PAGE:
In Conversation with Doriana Diaz: Healing Through Heritage
In this week’s One + One interview, curator and writer Veronica Elizabeth Thomas speaks to poet and multidisciplinary artist Doriana Gabrielle Diaz
This Philadelphia-based creative and author of mami calls me gabriella and co-author of Sun Phases finds inspiration in her memories of family and upbringing. We spoke with her to find out more:
VET: When did first begin writing, and how has your upbringing informed your writing, if at all?
DD: My grandmother used to rub my skin with lotion and whisper stories to me. She twisted me in gold and placed nectar in my hips. When we caress our children and display acts of love for their bodies, we are teaching them that they are vessels of adornment. She ingrained words into the fibers of my skin. Each crevice is a pocket of narratives told over and over again in the sound of her voice. When we are young this is delicate, we have to trust because we are innocent. Whose telling us these stories and how they are told is fragile. Sacred. This is how words became my souls’ communication.
VET: When you write, do you repeat any rituals or processes that fuel your creativity?
DD: When I sit down to write, it must be in a space that is sacred to me. Growing up, it was my grandmother’s house, specifically her kitchen. The kitchen was the room in her house where I learned how to love with my hands. After she transitioned, it has transformed to be any space I feel her spirit and energy. She wrote every day for the last 35 years of her life. In the basement of her home, there are shelves lined with her journals. After she passed, I began to read them, and realized that was a violation of consent. But in my readings, she was no longer saint, she was only human. Maybe the pages of those journals were the only thing that ever really knew all of her. Every time I sit down to write I think of her, and the trust that she bestowed to those pages of her journals. I want that for myself. Before I go, I know somewhere sacred must know all of me. I have to put all of myself somewhere, even if it is never found. I want to honor her commitment to the practice to put pieces of herself together and shake others loose.
"When I sit down to write, it must be in a space that is sacred to me."
VET: I understand that you were recently in Europe. How do you find a balance between working, traveling, and still finding the time to write?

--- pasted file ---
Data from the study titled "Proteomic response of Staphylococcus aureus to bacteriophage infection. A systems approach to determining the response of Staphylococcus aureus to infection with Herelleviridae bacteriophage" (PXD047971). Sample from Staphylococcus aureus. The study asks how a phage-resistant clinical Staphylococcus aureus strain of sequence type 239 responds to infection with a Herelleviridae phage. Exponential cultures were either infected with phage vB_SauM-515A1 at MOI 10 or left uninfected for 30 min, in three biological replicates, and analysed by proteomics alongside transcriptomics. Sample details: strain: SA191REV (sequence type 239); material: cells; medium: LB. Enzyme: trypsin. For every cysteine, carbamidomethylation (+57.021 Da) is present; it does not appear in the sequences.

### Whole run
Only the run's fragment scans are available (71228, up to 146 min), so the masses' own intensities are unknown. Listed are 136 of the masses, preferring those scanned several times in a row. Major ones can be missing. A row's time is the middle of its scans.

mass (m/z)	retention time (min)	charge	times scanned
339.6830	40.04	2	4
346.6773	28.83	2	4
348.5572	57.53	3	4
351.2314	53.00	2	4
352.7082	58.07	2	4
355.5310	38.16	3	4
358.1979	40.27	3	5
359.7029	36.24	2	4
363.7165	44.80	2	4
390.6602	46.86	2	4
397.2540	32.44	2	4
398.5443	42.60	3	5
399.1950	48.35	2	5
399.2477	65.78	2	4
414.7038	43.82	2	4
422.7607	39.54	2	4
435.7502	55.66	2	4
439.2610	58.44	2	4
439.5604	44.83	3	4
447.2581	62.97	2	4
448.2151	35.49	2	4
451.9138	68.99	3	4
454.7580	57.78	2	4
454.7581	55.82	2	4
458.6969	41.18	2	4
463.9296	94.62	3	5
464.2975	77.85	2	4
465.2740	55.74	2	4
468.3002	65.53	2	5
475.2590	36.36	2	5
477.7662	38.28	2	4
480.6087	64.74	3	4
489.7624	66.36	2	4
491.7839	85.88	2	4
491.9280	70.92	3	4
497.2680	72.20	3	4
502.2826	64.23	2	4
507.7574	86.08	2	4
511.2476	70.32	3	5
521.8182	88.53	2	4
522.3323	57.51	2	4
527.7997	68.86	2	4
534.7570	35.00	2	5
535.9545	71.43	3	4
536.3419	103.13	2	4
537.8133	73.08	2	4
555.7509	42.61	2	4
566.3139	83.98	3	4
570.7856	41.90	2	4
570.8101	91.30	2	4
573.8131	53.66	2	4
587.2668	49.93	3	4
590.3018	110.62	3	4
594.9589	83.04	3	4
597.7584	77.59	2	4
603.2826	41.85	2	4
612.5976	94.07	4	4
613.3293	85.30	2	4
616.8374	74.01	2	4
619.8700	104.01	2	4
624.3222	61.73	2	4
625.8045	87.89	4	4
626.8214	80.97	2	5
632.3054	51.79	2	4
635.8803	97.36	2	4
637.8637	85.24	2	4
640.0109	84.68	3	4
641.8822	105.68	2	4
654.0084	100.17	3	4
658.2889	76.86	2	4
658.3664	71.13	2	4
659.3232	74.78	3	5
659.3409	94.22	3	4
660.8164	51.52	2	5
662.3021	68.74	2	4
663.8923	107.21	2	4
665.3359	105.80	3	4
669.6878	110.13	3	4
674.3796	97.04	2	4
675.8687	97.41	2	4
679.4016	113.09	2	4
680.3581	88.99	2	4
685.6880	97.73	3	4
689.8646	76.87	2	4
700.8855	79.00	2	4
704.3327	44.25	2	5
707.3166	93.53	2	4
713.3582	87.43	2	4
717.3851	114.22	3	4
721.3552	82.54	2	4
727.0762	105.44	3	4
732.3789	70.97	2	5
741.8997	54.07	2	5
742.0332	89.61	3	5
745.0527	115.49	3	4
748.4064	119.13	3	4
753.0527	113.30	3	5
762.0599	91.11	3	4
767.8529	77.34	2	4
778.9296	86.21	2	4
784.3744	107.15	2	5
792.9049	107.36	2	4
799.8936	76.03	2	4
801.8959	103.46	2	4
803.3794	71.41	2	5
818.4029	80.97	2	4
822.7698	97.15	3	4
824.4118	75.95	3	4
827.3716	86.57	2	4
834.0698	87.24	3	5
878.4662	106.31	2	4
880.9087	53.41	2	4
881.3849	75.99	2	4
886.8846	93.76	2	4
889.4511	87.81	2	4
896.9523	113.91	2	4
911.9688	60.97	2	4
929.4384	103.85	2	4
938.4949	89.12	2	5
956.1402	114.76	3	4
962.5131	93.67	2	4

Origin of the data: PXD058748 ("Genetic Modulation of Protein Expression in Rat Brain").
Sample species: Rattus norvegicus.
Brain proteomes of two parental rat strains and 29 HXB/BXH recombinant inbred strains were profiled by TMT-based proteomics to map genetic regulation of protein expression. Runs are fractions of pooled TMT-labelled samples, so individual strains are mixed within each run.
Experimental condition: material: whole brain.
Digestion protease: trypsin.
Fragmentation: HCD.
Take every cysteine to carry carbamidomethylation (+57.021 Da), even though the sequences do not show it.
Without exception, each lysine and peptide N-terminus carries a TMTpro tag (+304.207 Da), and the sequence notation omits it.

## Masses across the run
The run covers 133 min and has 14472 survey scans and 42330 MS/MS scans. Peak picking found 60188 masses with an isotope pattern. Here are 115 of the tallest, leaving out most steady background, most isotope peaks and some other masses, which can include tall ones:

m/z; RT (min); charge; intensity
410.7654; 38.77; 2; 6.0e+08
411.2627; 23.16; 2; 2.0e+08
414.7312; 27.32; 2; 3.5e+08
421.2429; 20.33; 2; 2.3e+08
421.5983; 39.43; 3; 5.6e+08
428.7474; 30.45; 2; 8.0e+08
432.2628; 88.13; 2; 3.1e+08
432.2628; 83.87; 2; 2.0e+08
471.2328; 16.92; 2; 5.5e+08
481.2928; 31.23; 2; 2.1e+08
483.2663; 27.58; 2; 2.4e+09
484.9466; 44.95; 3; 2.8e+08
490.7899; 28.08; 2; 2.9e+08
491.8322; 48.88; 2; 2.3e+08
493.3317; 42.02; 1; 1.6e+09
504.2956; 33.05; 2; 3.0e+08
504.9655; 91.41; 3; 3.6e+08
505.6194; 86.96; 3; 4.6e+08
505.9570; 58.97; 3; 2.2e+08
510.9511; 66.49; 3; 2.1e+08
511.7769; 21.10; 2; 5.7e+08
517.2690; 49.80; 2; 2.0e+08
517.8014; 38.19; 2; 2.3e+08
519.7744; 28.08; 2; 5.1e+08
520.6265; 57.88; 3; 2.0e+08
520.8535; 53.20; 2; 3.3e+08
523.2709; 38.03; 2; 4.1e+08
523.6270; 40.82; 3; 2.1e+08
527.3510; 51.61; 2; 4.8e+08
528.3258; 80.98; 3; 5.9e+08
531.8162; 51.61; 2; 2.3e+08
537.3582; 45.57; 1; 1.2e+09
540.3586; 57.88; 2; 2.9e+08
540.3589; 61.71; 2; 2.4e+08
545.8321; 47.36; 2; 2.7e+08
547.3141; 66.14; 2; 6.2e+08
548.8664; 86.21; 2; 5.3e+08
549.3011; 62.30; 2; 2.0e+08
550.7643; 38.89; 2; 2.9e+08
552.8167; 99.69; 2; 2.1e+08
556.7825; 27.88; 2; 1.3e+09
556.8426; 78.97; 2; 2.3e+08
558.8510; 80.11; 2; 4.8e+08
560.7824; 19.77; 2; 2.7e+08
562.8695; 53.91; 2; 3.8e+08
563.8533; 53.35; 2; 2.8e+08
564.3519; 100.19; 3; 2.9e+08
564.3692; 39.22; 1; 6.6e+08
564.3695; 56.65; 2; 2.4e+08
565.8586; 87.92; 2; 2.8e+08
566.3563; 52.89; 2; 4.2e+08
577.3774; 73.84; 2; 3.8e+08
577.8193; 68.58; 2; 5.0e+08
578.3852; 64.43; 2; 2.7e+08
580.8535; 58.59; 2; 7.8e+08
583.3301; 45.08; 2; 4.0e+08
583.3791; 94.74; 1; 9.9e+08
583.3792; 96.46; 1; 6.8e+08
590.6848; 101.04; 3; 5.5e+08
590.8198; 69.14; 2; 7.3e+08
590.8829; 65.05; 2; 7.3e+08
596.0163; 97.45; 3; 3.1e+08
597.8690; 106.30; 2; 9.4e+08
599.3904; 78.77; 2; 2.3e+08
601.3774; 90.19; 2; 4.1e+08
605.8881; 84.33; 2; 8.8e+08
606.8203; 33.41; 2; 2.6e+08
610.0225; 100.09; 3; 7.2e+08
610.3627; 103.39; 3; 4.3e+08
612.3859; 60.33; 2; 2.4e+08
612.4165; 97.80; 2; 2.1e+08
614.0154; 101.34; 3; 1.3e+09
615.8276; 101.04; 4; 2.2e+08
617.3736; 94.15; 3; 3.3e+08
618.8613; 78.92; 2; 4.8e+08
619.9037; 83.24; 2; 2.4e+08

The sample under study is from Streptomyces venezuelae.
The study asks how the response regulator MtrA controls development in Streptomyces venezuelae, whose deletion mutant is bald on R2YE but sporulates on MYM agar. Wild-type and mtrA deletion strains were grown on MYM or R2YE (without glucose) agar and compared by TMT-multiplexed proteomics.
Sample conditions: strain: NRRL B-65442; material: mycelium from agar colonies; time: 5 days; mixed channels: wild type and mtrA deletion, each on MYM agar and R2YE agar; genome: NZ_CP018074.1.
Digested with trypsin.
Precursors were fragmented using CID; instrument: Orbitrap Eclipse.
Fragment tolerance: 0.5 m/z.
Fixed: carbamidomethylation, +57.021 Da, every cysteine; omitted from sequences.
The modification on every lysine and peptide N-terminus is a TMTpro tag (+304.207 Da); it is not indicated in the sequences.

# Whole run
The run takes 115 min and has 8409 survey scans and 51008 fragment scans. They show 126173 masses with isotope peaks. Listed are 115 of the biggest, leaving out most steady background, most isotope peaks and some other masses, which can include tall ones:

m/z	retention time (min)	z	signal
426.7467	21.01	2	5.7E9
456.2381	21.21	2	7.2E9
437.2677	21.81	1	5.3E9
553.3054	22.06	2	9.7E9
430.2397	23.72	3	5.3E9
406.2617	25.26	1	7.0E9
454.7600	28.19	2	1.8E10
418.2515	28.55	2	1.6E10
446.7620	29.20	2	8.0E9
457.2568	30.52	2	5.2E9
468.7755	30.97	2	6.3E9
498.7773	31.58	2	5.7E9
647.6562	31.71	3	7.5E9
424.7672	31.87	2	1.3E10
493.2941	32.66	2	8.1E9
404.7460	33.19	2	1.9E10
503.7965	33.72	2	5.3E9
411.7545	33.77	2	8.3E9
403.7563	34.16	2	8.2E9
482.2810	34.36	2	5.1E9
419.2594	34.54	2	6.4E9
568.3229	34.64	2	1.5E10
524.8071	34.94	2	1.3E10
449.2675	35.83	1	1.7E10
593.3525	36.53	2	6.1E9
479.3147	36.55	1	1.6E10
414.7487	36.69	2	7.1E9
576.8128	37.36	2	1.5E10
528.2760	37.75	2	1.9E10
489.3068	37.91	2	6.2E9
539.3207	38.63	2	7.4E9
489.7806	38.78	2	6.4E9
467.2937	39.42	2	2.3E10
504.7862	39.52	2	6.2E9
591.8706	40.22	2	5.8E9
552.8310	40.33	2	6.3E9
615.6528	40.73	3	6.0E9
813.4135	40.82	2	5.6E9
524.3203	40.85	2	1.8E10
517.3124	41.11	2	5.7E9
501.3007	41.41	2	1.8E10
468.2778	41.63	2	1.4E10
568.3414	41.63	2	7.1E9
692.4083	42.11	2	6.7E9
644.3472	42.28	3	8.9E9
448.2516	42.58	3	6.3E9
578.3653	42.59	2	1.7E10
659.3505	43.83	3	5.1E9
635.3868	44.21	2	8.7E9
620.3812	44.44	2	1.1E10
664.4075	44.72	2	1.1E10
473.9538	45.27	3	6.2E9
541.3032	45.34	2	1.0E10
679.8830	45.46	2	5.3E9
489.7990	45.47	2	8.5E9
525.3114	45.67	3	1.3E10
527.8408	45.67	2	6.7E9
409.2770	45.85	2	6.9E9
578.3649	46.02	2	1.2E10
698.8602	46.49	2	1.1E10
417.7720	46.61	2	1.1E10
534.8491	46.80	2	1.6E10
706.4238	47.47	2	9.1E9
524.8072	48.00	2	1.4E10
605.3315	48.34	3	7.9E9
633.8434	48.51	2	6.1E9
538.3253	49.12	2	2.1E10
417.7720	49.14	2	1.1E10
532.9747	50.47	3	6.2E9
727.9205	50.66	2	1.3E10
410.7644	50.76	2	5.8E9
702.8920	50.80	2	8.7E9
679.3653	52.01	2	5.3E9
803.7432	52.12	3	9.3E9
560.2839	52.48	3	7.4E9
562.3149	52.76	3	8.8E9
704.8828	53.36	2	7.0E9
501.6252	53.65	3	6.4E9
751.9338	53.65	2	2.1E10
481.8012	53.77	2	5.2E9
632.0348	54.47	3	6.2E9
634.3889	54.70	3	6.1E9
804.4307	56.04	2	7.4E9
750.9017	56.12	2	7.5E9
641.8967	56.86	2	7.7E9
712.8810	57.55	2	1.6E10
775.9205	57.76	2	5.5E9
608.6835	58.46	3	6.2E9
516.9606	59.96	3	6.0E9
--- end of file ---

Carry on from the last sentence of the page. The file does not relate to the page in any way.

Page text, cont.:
DD: I think this is a really interesting question because I am still balancing these things. I am currently battling the in-between within my writing in this present moment, a place I have never been before. After the release of my first book, I made an intentional decision to take a pause. Which in length, has been the span of a year, and is still in effect. In October, I celebrated the first birthday of mami calls me gabriella, my first self-published collection of poetry highlighting my time in Puerto Rico, in which I met my birth mother and family for the first time. In releasing this to the world I began to understand those writings were no longer mine, my trauma was now open for interpretation, it could be questioned, tainted and even disregarded. Exposing my most vulnerable self to the world came with consequences. The ritual of writing has taken on new forms and meanings for me, and I am still defining them as we speak.
Traveling around Europe, I feel profoundly distant from who I was at that time and the spaces in which fuel my creativity. Which is has changed me. I am not entirely sure, in this present moment if I am a writer/poet, which for the entirety of my life has been an essential identifier of my being. Being in new spaces has assisted me in training myself to embrace the in-between: honoring the spaces in which I find myself questioning, and remaining curious about all of the uncertainty.
VET: As for your art, your collage work often incorporates vibrant colors, patterns, and silhouettes. How do you go about constructing a piece?
DD: I construct a piece solely through energy and I allow my hands to form and construct. Initially, I begin by paging through magazines, and picking out the things that I am most drawn to, whether it be because of aesthetic, image, structure, or more. Rarely, do I ever go into making a piece with an intentional vision in my mind. Most often I allow whatever waves of energy to overpower me within the construction process and the rest fall into place as it is meant.
I, myself as an Afro-Latina collage artist aim to highlight the black and brown experience through visuals and aesthetics in my own work. Collage to me is the ability to find the pieces that speak most to the creative individual, whether that be in a magazine, on a mural, in a photograph or even words from a poem, or a short story, and collect them, shift them around, and paste them together to eventually create a masterpiece from those collected momentos. Collaging is essentially the embodiment of the participant. No two people can make the same collage and no one individual can re-make a collage twice. Every single time, one arrives at a new version of work that encapsulates who that individual is in that exact moment.
VET: Do you have any advice for others beginning their creative journey?
DD: Hold yourself close, and get out of your own way. Stand rooted in what you have to share with the world because it is precious.
Find more of their seminal works here: